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Pep Guardiola and FC Barcelona: the Man, the Myth, the Legend; Act Two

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Because no matter where Pep goes, his past, present and future will always be defined by FC Barcelona

David Ramos/Getty Images

It was nothing if not predictable; today’s UEFA Champions League semi-final draw turned out to be both enthralling and entirely pointless in equal measure, providing the football world with the tie they have been aching to see: FC Barcelona vs Bayern Munich, albeit in somewhat anti-climactic fashion. For all the paranoia and conspiracy theories, it was pot luck quite simply that landed Real Madrid the "easy" draw of Serie A champions, Juventus FC – yet, thanks to all our pre-draw posturing and the same old tired jokes, we knew this was coming.

Although perhaps that shouldn’t blunt the spectacle that awaits us in the first two weeks of May, as irrespective of whether we thought we’d be paired with Bayern, the football on display at both the Camp Nou and the Allianz Arena promises to be of the very highest quality.

Before Real Madrid completed La Decima last season, both FC Barcelona and Bayern Munich represented football’s gold standard. Their intricate, intelligent tactical systems were without parallel. Often imitated, but rarely equalled – Bayern and Barcelona sat alone at the very highest echelon of the sport, peering down at the heathens and their aesthetically inferior styles with contempt.

This self-aggrandising culture prompted a wave of complacency to sweep across both clubs, perhaps predictably and understandably so.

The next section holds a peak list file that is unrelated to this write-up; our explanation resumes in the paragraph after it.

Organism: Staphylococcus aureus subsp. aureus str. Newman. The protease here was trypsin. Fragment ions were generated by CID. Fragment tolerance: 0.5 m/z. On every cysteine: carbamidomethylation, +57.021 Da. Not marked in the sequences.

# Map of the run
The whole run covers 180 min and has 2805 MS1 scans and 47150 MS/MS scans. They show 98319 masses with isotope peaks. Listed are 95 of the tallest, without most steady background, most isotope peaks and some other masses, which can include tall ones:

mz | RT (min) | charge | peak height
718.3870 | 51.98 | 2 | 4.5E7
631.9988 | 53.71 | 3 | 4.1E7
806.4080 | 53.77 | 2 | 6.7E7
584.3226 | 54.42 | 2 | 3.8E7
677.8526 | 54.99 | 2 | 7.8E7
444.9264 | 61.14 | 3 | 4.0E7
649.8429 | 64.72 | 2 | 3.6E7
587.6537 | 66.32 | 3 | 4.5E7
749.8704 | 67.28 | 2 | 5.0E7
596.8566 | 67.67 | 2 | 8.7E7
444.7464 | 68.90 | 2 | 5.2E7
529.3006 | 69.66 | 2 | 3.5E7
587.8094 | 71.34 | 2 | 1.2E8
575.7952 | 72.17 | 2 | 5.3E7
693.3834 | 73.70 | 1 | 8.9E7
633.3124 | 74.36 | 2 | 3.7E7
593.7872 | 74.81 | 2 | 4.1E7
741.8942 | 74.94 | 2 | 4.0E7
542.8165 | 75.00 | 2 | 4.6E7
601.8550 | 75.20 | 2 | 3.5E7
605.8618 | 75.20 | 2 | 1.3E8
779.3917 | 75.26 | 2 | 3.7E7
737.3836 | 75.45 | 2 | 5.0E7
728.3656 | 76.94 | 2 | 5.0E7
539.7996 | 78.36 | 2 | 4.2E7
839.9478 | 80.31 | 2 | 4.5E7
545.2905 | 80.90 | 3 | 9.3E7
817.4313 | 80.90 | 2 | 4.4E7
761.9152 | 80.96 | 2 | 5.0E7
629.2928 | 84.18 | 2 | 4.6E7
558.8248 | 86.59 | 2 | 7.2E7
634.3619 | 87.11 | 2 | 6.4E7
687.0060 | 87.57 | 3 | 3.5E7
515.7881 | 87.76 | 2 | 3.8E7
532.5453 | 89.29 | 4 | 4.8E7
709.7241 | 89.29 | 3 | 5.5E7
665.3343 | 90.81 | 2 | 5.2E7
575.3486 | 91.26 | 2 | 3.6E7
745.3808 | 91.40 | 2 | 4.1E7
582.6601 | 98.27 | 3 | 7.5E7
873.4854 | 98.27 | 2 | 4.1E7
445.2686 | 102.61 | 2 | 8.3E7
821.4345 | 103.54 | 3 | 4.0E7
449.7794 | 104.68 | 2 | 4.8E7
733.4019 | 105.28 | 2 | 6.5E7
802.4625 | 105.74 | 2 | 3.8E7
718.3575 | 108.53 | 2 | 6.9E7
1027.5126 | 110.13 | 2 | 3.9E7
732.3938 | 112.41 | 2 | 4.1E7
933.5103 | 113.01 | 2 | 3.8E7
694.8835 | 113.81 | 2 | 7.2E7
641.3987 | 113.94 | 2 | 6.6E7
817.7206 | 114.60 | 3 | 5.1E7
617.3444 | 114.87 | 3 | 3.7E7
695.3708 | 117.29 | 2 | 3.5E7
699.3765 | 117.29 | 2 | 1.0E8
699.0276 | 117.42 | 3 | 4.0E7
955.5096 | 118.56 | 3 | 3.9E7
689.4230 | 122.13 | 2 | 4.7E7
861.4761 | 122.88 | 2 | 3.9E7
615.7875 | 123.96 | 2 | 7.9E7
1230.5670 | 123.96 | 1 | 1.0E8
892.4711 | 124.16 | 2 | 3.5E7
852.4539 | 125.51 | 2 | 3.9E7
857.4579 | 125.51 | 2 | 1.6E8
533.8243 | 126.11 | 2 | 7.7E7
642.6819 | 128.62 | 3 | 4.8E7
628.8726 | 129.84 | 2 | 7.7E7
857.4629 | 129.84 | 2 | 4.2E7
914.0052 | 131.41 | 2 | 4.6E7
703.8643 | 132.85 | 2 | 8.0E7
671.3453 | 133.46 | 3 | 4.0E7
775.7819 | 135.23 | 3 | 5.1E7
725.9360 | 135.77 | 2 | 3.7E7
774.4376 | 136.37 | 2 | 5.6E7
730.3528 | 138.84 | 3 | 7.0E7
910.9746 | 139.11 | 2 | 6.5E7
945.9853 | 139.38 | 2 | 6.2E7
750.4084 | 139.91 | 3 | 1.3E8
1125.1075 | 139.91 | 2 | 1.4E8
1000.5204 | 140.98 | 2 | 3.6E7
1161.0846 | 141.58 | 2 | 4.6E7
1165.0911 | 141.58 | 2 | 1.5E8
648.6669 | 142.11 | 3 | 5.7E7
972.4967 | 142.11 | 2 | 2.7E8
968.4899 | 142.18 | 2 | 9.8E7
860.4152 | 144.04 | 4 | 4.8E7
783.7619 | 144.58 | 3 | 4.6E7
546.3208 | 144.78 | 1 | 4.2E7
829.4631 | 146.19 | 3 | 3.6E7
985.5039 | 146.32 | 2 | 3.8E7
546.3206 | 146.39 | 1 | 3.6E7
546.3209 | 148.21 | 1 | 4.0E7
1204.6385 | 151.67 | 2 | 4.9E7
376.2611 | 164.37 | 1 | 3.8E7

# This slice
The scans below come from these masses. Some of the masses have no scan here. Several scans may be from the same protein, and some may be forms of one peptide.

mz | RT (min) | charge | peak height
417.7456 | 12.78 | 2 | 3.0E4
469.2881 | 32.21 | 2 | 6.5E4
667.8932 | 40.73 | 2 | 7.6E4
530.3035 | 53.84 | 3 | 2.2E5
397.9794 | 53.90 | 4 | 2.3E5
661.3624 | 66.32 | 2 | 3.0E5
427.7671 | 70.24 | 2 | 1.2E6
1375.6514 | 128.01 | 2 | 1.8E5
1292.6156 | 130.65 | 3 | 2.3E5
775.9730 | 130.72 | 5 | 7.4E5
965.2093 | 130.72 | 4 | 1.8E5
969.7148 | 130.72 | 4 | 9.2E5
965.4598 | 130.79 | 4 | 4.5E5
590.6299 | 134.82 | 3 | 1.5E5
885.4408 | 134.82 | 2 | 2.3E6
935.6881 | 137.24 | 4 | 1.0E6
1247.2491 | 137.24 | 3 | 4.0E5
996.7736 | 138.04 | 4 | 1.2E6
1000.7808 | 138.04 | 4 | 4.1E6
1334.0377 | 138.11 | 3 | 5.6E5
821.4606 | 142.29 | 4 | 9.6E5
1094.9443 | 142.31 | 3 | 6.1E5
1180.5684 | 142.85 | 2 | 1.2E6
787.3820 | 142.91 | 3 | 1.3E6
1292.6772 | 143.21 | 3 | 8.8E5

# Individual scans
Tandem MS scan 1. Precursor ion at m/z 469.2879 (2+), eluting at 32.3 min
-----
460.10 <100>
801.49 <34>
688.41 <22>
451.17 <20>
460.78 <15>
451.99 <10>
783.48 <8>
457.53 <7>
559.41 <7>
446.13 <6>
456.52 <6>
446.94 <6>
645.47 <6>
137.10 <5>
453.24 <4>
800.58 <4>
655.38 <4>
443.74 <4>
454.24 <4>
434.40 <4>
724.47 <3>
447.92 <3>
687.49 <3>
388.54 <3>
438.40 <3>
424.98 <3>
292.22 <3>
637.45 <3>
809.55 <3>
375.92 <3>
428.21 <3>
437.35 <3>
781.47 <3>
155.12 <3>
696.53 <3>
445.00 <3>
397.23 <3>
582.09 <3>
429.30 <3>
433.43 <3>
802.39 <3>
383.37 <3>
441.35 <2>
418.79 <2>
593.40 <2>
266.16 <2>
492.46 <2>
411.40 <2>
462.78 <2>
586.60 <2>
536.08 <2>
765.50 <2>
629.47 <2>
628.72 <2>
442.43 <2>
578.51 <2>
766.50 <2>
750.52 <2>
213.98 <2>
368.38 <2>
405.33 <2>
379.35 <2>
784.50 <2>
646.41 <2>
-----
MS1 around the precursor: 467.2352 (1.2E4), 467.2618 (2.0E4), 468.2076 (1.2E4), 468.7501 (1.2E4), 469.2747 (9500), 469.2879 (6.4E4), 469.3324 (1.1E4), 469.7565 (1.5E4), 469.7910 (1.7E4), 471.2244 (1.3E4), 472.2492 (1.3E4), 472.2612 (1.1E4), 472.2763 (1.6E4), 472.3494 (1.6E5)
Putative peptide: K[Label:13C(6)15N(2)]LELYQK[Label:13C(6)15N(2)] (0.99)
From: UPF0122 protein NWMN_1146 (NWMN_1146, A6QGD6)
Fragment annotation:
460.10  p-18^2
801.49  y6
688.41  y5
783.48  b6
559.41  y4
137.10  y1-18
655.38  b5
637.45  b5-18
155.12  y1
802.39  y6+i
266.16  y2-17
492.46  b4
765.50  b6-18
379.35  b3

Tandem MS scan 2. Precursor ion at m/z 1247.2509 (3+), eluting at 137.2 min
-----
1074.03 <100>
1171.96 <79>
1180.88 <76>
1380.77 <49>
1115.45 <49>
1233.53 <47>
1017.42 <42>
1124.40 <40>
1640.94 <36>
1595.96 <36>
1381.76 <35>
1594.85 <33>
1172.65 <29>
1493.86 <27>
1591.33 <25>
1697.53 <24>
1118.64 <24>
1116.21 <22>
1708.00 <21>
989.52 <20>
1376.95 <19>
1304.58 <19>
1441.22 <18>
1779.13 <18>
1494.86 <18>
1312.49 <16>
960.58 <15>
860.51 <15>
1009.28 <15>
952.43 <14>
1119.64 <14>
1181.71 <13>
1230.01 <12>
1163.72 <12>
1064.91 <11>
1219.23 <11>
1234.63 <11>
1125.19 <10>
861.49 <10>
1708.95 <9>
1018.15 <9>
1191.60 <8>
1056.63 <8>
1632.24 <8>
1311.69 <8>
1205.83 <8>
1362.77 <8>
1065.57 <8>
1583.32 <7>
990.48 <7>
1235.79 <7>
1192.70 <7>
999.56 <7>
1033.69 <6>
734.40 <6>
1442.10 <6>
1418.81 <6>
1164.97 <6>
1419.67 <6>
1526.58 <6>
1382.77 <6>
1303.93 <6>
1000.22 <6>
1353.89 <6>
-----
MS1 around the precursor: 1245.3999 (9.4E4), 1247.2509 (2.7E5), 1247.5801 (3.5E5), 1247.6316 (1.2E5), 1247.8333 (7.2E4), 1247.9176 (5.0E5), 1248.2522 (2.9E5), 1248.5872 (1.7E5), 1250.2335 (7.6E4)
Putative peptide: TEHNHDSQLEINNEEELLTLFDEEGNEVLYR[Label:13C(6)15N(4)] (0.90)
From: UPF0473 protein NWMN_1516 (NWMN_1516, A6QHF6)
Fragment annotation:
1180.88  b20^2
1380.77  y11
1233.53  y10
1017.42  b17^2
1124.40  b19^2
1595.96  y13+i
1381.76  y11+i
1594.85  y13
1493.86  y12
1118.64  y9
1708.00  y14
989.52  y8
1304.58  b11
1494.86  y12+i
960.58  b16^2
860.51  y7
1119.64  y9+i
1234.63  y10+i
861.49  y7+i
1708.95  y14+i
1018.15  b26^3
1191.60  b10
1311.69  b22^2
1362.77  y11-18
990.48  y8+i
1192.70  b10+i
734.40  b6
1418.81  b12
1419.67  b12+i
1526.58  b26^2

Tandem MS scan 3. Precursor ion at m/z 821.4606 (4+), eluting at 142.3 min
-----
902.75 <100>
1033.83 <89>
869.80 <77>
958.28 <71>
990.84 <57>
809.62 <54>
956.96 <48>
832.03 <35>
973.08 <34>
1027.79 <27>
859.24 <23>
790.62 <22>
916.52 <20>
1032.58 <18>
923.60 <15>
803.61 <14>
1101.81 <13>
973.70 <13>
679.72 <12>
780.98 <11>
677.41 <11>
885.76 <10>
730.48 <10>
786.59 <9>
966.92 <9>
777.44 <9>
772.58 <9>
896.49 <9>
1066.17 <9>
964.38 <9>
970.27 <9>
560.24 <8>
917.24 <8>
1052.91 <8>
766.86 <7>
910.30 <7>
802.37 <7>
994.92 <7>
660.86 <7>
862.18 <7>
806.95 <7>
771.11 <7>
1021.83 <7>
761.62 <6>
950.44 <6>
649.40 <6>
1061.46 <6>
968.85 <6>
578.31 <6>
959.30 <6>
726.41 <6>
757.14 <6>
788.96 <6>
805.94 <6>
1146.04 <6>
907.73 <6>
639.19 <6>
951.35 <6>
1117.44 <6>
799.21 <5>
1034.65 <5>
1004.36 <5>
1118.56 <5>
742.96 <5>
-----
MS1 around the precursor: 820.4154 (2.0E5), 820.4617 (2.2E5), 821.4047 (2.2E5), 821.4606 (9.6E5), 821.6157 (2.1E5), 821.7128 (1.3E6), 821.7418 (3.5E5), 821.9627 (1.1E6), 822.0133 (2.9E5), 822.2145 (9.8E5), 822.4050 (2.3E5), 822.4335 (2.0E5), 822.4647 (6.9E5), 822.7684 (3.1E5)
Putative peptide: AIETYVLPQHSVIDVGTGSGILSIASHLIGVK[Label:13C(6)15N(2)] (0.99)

Over the course of three glorious seasons, FC Barcelona revolutionised the footballing world with the implementation of an up-tempo, possession-orientated style of play that was complemented by a high defensive line and tireless work ethic.

The immediate reward for their bravery and innovations was a historic treble, the first ever achieved in Spanish football. Two more La Liga titles followed; as did a second European title and all the while, Barcelona’s core group of Catalan superstars and their mesmeric talent were leading the Spanish National Team to unprecedented international glory. A proud footballing nation was able to celebrate its first World title, before promptly retaining their European crown two years later.

The world was high on the Barça style; and the majority of the credit went to Barcelona’s fearless leader, Josep "Pep" Guardiola.

A relative managerial novice upon his appointment in the summer of 2008, Guardiola stayed true to his Cruyffista teachings throughout his reign, rarely tinkering with the system or pushing the boundaries, even with his Barcelona side firmly on the slippery slope of decline. For the Blaugrana, it was a case of what comes up, must come down. For Guardiola on the other hand, it seemed as though his prior achievements were enough to outweigh his later shortcomings.

The end result? Guardiola’s star remained intact throughout a lacklustre, disappointing 2011/12 campaign. Who cared if the Blaugrana lost the La Liga title to Real Madrid and succumbed to an ignominious defeat at home in the UEFA Champions League to Chelsea FC? Pep still left Catalunya a hero, breaking Culé hearts with the revelation that he was planning to take a yearlong sabbatical in New York City.

As the weeks and months passed by, Guardiola’s reputation was only enhanced by Barcelona’s failings. With Tito Vilanova cruelly sidelined through illness, the once mighty Barcelona could barely stumble to the finishing line in 2012/13, their La Liga triumph overshadowed by a humiliating, humbling 0-7 aggregate thrashing at the hands of Jupp Heynckes Bavarian monstrosity, the heir apparents to Barcelona’s throne, Bayern Munich.